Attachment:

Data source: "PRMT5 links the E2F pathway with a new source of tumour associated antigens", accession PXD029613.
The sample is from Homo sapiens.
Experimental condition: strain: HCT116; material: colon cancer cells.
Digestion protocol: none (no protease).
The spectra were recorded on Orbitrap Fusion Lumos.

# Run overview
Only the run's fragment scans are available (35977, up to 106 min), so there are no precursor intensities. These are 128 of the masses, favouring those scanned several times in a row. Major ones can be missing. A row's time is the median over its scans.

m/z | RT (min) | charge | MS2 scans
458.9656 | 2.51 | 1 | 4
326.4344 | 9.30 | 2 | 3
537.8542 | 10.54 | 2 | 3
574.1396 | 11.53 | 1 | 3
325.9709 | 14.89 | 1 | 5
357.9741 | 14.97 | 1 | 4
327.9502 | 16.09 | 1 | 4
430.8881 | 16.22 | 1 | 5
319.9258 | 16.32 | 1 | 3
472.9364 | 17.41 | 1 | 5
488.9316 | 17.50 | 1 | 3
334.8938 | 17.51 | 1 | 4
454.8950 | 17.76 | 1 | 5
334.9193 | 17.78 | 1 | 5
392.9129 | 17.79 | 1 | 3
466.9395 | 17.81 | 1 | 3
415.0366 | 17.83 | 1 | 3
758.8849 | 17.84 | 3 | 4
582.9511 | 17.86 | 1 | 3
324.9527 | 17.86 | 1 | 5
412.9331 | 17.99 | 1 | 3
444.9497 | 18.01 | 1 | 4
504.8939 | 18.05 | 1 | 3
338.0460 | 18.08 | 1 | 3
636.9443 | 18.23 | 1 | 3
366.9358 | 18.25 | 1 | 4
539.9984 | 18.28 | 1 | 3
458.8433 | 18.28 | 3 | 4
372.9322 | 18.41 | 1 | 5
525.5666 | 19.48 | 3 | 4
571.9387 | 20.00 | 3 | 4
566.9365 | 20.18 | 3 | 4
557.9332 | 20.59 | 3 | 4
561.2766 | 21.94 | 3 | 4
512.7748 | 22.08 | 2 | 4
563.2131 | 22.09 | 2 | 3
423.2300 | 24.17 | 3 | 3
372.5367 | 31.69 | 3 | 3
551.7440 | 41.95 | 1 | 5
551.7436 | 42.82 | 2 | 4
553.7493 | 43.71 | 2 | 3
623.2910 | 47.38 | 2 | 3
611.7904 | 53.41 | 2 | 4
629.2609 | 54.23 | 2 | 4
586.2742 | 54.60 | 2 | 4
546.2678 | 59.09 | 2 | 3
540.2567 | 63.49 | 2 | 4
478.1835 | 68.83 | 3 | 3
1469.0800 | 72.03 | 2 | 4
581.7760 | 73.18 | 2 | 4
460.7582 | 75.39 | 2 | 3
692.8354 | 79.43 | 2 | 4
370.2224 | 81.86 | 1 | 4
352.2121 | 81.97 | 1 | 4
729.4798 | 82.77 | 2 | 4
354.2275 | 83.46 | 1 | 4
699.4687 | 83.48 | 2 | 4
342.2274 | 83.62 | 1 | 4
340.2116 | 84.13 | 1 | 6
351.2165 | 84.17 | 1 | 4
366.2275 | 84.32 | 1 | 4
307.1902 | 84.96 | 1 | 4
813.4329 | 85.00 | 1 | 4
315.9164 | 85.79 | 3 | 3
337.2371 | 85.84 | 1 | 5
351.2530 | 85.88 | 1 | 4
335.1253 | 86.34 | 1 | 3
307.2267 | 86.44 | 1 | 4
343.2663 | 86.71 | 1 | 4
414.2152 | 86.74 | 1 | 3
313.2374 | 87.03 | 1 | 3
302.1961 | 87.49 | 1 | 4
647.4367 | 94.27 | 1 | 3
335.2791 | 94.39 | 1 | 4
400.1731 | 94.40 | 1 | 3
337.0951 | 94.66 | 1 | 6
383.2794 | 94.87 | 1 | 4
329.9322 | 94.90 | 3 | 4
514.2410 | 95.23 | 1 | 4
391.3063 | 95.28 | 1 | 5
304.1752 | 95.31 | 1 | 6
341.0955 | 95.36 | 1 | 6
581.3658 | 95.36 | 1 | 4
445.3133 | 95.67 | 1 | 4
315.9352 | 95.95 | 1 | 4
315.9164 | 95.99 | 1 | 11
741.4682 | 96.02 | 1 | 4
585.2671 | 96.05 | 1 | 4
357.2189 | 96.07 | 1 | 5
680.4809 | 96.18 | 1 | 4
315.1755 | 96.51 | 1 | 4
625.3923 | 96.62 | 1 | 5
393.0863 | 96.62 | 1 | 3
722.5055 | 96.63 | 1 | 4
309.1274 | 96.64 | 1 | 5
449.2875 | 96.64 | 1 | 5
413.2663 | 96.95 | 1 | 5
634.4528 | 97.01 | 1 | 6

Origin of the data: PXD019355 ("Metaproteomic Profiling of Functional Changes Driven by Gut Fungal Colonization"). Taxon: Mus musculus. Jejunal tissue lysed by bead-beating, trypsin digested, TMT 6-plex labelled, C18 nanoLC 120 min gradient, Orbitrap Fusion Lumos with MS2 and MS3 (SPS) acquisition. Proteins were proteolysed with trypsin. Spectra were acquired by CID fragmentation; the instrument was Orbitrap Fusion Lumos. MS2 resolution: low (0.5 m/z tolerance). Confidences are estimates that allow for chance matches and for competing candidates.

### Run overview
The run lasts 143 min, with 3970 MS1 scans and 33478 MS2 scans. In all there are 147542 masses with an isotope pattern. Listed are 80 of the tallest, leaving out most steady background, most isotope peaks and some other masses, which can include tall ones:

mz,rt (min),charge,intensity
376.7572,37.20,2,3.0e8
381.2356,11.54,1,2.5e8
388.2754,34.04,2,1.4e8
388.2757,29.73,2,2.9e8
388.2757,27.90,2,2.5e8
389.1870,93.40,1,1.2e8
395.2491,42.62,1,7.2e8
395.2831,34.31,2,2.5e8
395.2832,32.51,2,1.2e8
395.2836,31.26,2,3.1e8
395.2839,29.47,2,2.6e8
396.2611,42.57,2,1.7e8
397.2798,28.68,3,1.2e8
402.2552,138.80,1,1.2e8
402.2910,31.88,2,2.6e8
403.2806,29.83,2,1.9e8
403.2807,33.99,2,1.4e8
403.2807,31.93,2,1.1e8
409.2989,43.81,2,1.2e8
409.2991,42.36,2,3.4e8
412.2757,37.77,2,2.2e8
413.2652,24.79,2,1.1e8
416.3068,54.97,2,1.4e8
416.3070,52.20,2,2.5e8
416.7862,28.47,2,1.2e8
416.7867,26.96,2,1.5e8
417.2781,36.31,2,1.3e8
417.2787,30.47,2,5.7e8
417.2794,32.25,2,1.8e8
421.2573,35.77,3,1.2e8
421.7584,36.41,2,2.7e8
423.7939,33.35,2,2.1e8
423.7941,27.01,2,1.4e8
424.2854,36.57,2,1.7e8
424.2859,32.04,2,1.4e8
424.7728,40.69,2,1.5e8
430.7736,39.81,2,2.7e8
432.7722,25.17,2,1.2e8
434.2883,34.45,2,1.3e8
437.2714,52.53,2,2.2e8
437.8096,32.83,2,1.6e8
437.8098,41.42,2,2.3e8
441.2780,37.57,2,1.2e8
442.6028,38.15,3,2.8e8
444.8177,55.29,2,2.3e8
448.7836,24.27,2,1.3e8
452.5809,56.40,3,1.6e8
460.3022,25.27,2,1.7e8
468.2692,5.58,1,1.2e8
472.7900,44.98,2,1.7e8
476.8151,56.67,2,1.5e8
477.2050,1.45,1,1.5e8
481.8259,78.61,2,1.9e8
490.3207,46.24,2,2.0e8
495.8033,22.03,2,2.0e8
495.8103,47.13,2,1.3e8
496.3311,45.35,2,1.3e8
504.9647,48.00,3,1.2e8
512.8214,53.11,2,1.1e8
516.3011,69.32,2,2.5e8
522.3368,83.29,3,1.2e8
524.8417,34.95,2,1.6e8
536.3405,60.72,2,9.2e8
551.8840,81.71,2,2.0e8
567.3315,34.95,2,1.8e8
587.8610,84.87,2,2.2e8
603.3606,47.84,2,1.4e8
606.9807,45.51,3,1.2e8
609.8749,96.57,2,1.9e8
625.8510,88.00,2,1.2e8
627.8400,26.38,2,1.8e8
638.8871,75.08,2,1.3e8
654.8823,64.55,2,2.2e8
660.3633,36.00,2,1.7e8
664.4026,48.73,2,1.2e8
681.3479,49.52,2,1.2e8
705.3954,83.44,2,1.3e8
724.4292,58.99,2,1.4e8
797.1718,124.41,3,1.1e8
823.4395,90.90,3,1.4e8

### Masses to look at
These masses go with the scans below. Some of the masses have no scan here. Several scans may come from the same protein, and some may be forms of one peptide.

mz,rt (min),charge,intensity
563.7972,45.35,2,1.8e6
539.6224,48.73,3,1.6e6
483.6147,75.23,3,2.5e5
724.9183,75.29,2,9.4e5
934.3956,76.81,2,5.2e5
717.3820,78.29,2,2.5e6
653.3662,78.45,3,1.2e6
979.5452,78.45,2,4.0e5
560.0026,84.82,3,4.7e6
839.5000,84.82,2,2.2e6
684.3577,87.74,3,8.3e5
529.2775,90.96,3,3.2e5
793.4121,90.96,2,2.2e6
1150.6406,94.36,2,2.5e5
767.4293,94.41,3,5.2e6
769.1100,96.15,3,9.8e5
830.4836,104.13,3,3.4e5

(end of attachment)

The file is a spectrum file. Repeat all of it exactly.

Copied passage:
Data source: "PRMT5 links the E2F pathway with a new source of tumour associated antigens", accession PXD029613.
The sample is from Homo sapiens.
Experimental condition: strain: HCT116; material: colon cancer cells.
Digestion protocol: none (no protease).
The spectra were recorded on Orbitrap Fusion Lumos.

# Run overview
Only the run's fragment scans are available (35977, up to 106 min), so there are no precursor intensities. These are 128 of the masses, favouring those scanned several times in a row. Major ones can be missing. A row's time is the median over its scans.

m/z | RT (min) | charge | MS2 scans
458.9656 | 2.51 | 1 | 4
326.4344 | 9.30 | 2 | 3
537.8542 | 10.54 | 2 | 3
574.1396 | 11.53 | 1 | 3
325.9709 | 14.89 | 1 | 5
357.9741 | 14.97 | 1 | 4
327.9502 | 16.09 | 1 | 4
430.8881 | 16.22 | 1 | 5
319.9258 | 16.32 | 1 | 3
472.9364 | 17.41 | 1 | 5
488.9316 | 17.50 | 1 | 3
334.8938 | 17.51 | 1 | 4
454.8950 | 17.76 | 1 | 5
334.9193 | 17.78 | 1 | 5
392.9129 | 17.79 | 1 | 3
466.9395 | 17.81 | 1 | 3
415.0366 | 17.83 | 1 | 3
758.8849 | 17.84 | 3 | 4
582.9511 | 17.86 | 1 | 3
324.9527 | 17.86 | 1 | 5
412.9331 | 17.99 | 1 | 3
444.9497 | 18.01 | 1 | 4
504.8939 | 18.05 | 1 | 3
338.0460 | 18.08 | 1 | 3
636.9443 | 18.23 | 1 | 3
366.9358 | 18.25 | 1 | 4
539.9984 | 18.28 | 1 | 3
458.8433 | 18.28 | 3 | 4
372.9322 | 18.41 | 1 | 5
525.5666 | 19.48 | 3 | 4
571.9387 | 20.00 | 3 | 4
566.9365 | 20.18 | 3 | 4
557.9332 | 20.59 | 3 | 4
561.2766 | 21.94 | 3 | 4
512.7748 | 22.08 | 2 | 4
563.2131 | 22.09 | 2 | 3
423.2300 | 24.17 | 3 | 3
372.5367 | 31.69 | 3 | 3
551.7440 | 41.95 | 1 | 5
551.7436 | 42.82 | 2 | 4
553.7493 | 43.71 | 2 | 3
623.2910 | 47.38 | 2 | 3
611.7904 | 53.41 | 2 | 4
629.2609 | 54.23 | 2 | 4
586.2742 | 54.60 | 2 | 4
546.2678 | 59.09 | 2 | 3
540.2567 | 63.49 | 2 | 4
478.1835 | 68.83 | 3 | 3
1469.0800 | 72.03 | 2 | 4
581.7760 | 73.18 | 2 | 4
460.7582 | 75.39 | 2 | 3
692.8354 | 79.43 | 2 | 4
370.2224 | 81.86 | 1 | 4
352.2121 | 81.97 | 1 | 4
729.4798 | 82.77 | 2 | 4
354.2275 | 83.46 | 1 | 4
699.4687 | 83.48 | 2 | 4
342.2274 | 83.62 | 1 | 4
340.2116 | 84.13 | 1 | 6
351.2165 | 84.17 | 1 | 4
366.2275 | 84.32 | 1 | 4
307.1902 | 84.96 | 1 | 4
813.4329 | 85.00 | 1 | 4
315.9164 | 85.79 | 3 | 3
337.2371 | 85.84 | 1 | 5
351.2530 | 85.88 | 1 | 4
335.1253 | 86.34 | 1 | 3
307.2267 | 86.44 | 1 | 4
343.2663 | 86.71 | 1 | 4
414.2152 | 86.74 | 1 | 3
313.2374 | 87.03 | 1 | 3
302.1961 | 87.49 | 1 | 4
647.4367 | 94.27 | 1 | 3
335.2791 | 94.39 | 1 | 4
400.1731 | 94.40 | 1 | 3
337.0951 | 94.66 | 1 | 6
383.2794 | 94.87 | 1 | 4
329.9322 | 94.90 | 3 | 4
514.2410 | 95.23 | 1 | 4
391.3063 | 95.28 | 1 | 5
304.1752 | 95.31 | 1 | 6
341.0955 | 95.36 | 1 | 6
581.3658 | 95.36 | 1 | 4
445.3133 | 95.67 | 1 | 4
315.9352 | 95.95 | 1 | 4
315.9164 | 95.99 | 1 | 11
741.4682 | 96.02 | 1 | 4
585.2671 | 96.05 | 1 | 4
357.2189 | 96.07 | 1 | 5
680.4809 | 96.18 | 1 | 4
315.1755 | 96.51 | 1 | 4
625.3923 | 96.62 | 1 | 5
393.0863 | 96.62 | 1 | 3
722.5055 | 96.63 | 1 | 4
309.1274 | 96.64 | 1 | 5
449.2875 | 96.64 | 1 | 5
413.2663 | 96.95 | 1 | 5
634.4528 | 97.01 | 1 | 6

Origin of the data: PXD019355 ("Metaproteomic Profiling of Functional Changes Driven by Gut Fungal Colonization"). Taxon: Mus musculus. Jejunal tissue lysed by bead-beating, trypsin digested, TMT 6-plex labelled, C18 nanoLC 120 min gradient, Orbitrap Fusion Lumos with MS2 and MS3 (SPS) acquisition. Proteins were proteolysed with trypsin. Spectra were acquired by CID fragmentation; the instrument was Orbitrap Fusion Lumos. MS2 resolution: low (0.5 m/z tolerance). Confidences are estimates that allow for chance matches and for competing candidates.

### Run overview
The run lasts 143 min, with 3970 MS1 scans and 33478 MS2 scans. In all there are 147542 masses with an isotope pattern. Listed are 80 of the tallest, leaving out most steady background, most isotope peaks and some other masses, which can include tall ones:

mz,rt (min),charge,intensity
376.7572,37.20,2,3.0e8
381.2356,11.54,1,2.5e8
388.2754,34.04,2,1.4e8
388.2757,29.73,2,2.9e8
388.2757,27.90,2,2.5e8
389.1870,93.40,1,1.2e8
395.2491,42.62,1,7.2e8
395.2831,34.31,2,2.5e8
395.2832,32.51,2,1.2e8
395.2836,31.26,2,3.1e8
395.2839,29.47,2,2.6e8
396.2611,42.57,2,1.7e8
397.2798,28.68,3,1.2e8
402.2552,138.80,1,1.2e8
402.2910,31.88,2,2.6e8
403.2806,29.83,2,1.9e8
403.2807,33.99,2,1.4e8
403.2807,31.93,2,1.1e8
409.2989,43.81,2,1.2e8
409.2991,42.36,2,3.4e8
412.2757,37.77,2,2.2e8
413.2652,24.79,2,1.1e8
416.3068,54.97,2,1.4e8
416.3070,52.20,2,2.5e8
416.7862,28.47,2,1.2e8
416.7867,26.96,2,1.5e8
417.2781,36.31,2,1.3e8
417.2787,30.47,2,5.7e8
417.2794,32.25,2,1.8e8
421.2573,35.77,3,1.2e8
421.7584,36.41,2,2.7e8
423.7939,33.35,2,2.1e8
423.7941,27.01,2,1.4e8
424.2854,36.57,2,1.7e8
424.2859,32.04,2,1.4e8
424.7728,40.69,2,1.5e8
430.7736,39.81,2,2.7e8
432.7722,25.17,2,1.2e8
434.2883,34.45,2,1.3e8
437.2714,52.53,2,2.2e8
437.8096,32.83,2,1.6e8
437.8098,41.42,2,2.3e8
441.2780,37.57,2,1.2e8
442.6028,38.15,3,2.8e8
444.8177,55.29,2,2.3e8
448.7836,24.27,2,1.3e8
452.5809,56.40,3,1.6e8
460.3022,25.27,2,1.7e8
468.2692,5.58,1,1.2e8
472.7900,44.98,2,1.7e8
476.8151,56.67,2,1.5e8
477.2050,1.45,1,1.5e8
481.8259,78.61,2,1.9e8
490.3207,46.24,2,2.0e8
495.8033,22.03,2,2.0e8
495.8103,47.13,2,1.3e8
496.3311,45.35,2,1.3e8
504.9647,48.00,3,1.2e8
512.8214,53.11,2,1.1e8
516.3011,69.32,2,2.5e8
522.3368,83.29,3,1.2e8
524.8417,34.95,2,1.6e8
536.3405,60.72,2,9.2e8
551.8840,81.71,2,2.0e8
567.3315,34.95,2,1.8e8
587.8610,84.87,2,2.2e8
603.3606,47.84,2,1.4e8
606.9807,45.51,3,1.2e8
609.8749,96.57,2,1.9e8
625.8510,88.00,2,1.2e8
627.8400,26.38,2,1.8e8
638.8871,75.08,2,1.3e8
654.8823,64.55,2,2.2e8
660.3633,36.00,2,1.7e8
664.4026,48.73,2,1.2e8
681.3479,49.52,2,1.2e8
705.3954,83.44,2,1.3e8
724.4292,58.99,2,1.4e8
797.1718,124.41,3,1.1e8
823.4395,90.90,3,1.4e8

### Masses to look at
These masses go with the scans below. Some of the masses have no scan here. Several scans may come from the same protein, and some may be forms of one peptide.

mz,rt (min),charge,intensity
563.7972,45.35,2,1.8e6
539.6224,48.73,3,1.6e6
483.6147,75.23,3,2.5e5
724.9183,75.29,2,9.4e5
934.3956,76.81,2,5.2e5
717.3820,78.29,2,2.5e6
653.3662,78.45,3,1.2e6
979.5452,78.45,2,4.0e5
560.0026,84.82,3,4.7e6
839.5000,84.82,2,2.2e6
684.3577,87.74,3,8.3e5
529.2775,90.96,3,3.2e5
793.4121,90.96,2,2.2e6
1150.6406,94.36,2,2.5e5
767.4293,94.41,3,5.2e6
769.1100,96.15,3,9.8e5
830.4836,104.13,3,3.4e5